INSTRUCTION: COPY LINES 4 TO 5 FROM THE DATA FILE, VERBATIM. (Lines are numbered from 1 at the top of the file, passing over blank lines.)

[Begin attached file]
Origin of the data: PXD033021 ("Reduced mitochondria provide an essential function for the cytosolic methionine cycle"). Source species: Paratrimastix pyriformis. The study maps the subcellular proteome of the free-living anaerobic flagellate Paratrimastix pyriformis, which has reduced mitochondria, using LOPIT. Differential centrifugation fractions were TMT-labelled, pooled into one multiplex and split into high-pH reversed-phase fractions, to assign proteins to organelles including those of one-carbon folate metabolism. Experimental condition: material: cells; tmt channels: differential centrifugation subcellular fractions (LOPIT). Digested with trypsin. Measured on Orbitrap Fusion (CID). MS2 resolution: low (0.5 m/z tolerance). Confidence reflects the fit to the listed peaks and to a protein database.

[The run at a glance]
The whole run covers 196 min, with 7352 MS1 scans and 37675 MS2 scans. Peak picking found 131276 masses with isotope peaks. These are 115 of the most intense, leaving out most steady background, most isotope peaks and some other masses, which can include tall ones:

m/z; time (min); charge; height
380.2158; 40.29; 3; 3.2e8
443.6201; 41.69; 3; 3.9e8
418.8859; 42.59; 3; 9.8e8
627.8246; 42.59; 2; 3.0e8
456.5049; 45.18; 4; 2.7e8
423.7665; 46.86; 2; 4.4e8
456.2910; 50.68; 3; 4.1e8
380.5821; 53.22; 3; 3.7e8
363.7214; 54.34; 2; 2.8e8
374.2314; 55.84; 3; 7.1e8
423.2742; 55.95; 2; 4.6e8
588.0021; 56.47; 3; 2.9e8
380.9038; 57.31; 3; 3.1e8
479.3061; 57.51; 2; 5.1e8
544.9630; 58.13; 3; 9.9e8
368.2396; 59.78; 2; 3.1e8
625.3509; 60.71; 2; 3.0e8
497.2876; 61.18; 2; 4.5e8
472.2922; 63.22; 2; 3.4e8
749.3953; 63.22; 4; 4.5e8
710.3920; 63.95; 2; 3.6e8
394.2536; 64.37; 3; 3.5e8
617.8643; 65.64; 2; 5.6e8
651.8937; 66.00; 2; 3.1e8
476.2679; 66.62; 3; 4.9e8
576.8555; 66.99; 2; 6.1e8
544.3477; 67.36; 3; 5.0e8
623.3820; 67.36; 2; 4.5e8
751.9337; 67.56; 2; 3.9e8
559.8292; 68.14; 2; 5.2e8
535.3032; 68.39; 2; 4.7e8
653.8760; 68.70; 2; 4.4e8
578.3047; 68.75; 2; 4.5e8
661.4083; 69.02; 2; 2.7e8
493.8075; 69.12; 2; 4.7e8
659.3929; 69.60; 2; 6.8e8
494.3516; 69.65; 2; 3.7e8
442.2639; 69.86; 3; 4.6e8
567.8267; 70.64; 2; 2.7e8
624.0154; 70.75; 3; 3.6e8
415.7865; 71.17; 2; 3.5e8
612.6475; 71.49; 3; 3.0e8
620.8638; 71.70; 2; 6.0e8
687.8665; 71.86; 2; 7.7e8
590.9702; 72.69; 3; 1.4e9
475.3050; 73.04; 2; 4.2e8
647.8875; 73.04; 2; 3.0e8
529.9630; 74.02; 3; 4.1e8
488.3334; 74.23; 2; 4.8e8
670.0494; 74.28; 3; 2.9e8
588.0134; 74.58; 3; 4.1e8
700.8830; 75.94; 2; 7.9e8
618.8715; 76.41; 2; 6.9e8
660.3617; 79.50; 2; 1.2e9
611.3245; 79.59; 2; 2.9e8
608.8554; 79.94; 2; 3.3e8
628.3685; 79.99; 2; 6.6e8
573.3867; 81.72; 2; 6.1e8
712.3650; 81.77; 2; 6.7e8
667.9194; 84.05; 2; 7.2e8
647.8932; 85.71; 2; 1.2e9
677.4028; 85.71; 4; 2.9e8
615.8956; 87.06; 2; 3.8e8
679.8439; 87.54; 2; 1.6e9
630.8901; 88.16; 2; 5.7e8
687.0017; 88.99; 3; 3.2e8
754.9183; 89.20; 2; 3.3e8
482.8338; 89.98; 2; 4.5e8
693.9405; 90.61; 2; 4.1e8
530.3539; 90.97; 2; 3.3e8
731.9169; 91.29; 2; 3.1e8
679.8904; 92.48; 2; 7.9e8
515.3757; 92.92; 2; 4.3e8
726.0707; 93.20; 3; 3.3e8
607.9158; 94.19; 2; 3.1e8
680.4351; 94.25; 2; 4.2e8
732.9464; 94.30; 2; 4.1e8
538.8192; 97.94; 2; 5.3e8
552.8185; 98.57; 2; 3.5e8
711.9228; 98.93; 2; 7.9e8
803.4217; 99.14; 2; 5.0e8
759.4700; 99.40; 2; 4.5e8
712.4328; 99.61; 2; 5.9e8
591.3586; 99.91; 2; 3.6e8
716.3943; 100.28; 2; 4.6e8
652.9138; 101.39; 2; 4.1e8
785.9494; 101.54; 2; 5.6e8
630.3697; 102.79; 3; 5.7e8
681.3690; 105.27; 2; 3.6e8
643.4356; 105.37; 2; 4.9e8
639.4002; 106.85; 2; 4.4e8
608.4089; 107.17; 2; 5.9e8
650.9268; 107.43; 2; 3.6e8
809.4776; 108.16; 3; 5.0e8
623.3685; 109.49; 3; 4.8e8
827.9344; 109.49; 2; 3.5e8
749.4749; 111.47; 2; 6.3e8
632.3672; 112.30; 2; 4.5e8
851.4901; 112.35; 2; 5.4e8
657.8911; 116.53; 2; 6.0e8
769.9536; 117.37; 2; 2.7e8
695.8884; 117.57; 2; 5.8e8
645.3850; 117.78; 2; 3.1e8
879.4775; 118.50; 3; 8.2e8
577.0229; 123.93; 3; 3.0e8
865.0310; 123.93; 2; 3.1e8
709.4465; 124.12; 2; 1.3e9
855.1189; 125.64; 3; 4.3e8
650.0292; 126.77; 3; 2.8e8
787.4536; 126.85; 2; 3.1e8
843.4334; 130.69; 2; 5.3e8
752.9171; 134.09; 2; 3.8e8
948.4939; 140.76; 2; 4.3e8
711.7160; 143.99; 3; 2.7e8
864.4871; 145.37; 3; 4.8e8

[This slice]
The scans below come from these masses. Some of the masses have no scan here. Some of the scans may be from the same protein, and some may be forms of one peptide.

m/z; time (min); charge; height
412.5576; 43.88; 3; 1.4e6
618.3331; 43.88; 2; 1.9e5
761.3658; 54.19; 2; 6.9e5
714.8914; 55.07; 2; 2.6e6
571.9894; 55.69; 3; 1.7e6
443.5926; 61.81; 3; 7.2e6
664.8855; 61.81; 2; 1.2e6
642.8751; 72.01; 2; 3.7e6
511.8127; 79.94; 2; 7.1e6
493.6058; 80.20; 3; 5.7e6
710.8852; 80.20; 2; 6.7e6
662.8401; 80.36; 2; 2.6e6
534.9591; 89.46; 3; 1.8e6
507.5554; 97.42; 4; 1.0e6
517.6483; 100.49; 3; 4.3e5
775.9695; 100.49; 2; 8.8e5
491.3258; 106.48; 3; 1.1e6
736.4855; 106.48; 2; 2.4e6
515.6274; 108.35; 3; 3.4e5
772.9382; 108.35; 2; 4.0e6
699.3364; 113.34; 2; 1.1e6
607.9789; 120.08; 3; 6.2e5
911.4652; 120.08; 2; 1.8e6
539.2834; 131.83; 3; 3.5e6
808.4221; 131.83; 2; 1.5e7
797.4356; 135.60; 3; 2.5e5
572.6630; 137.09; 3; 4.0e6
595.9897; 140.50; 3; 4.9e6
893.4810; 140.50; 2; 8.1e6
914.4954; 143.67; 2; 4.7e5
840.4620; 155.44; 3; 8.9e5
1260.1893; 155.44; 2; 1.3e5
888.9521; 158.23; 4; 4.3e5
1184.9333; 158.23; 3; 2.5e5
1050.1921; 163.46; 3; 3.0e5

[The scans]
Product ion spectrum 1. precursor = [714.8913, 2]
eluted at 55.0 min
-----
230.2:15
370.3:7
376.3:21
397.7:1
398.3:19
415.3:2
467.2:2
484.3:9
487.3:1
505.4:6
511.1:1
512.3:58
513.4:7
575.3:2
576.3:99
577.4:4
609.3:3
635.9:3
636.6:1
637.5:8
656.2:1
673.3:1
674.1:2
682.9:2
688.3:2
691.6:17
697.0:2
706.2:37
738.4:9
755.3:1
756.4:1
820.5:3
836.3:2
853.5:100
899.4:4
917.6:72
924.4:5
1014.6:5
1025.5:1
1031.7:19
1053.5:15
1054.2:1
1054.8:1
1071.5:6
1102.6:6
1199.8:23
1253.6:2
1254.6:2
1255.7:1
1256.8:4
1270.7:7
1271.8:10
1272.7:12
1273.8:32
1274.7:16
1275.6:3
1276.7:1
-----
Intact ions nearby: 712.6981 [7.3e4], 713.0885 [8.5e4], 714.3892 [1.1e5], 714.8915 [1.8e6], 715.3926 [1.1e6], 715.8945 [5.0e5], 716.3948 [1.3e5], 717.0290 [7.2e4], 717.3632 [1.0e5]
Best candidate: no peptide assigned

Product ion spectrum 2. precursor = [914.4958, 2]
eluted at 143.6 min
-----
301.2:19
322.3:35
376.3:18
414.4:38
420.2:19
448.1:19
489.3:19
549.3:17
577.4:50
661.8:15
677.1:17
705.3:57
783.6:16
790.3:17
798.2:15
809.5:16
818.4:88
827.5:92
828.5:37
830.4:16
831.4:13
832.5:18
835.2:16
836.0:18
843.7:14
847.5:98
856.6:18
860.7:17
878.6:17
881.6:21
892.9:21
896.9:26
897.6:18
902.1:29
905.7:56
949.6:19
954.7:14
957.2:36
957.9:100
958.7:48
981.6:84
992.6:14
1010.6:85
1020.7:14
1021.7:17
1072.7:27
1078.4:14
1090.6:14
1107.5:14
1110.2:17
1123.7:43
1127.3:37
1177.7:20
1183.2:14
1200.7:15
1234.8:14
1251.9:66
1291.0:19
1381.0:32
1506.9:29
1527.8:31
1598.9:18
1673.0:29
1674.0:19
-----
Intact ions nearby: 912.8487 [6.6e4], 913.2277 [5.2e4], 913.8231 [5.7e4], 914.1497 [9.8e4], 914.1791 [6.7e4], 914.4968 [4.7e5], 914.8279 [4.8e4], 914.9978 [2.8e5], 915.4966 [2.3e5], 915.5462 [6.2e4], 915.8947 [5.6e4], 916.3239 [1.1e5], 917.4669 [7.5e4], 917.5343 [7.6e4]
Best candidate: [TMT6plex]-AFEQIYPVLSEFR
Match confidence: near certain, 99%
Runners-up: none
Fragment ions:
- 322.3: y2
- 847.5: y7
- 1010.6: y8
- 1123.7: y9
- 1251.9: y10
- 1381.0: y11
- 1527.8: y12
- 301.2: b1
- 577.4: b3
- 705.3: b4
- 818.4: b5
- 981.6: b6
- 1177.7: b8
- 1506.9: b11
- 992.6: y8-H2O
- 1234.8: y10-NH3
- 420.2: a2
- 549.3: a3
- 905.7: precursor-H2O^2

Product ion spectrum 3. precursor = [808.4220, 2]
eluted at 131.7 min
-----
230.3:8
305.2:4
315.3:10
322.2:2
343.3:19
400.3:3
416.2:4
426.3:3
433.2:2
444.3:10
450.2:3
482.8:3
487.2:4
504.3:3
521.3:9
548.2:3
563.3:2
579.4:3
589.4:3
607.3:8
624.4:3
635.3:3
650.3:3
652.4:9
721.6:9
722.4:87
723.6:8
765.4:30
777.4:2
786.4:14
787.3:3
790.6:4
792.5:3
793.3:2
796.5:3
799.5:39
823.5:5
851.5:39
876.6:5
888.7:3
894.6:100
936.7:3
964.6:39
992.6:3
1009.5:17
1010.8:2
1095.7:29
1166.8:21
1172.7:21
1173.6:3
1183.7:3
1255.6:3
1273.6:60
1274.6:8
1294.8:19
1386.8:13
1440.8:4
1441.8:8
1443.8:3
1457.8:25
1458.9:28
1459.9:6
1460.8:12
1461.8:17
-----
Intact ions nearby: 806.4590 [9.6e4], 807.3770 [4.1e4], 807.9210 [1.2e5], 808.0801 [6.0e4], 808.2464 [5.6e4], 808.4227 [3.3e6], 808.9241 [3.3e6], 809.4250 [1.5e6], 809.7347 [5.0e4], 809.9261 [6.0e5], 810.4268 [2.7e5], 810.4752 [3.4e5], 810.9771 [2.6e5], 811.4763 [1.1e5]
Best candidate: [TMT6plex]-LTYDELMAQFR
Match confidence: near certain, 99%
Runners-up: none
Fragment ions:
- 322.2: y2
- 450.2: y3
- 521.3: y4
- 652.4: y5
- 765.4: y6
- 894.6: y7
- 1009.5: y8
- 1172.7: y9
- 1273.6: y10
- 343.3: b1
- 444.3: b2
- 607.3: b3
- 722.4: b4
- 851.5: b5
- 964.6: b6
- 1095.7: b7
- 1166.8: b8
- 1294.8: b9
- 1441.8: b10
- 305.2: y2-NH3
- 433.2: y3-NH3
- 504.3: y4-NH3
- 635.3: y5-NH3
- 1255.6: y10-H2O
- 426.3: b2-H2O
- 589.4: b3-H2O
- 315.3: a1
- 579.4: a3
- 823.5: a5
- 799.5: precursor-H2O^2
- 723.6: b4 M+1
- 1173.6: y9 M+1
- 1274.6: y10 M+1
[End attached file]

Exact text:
m/z; time (min); charge; height
380.2158; 40.29; 3; 3.2e8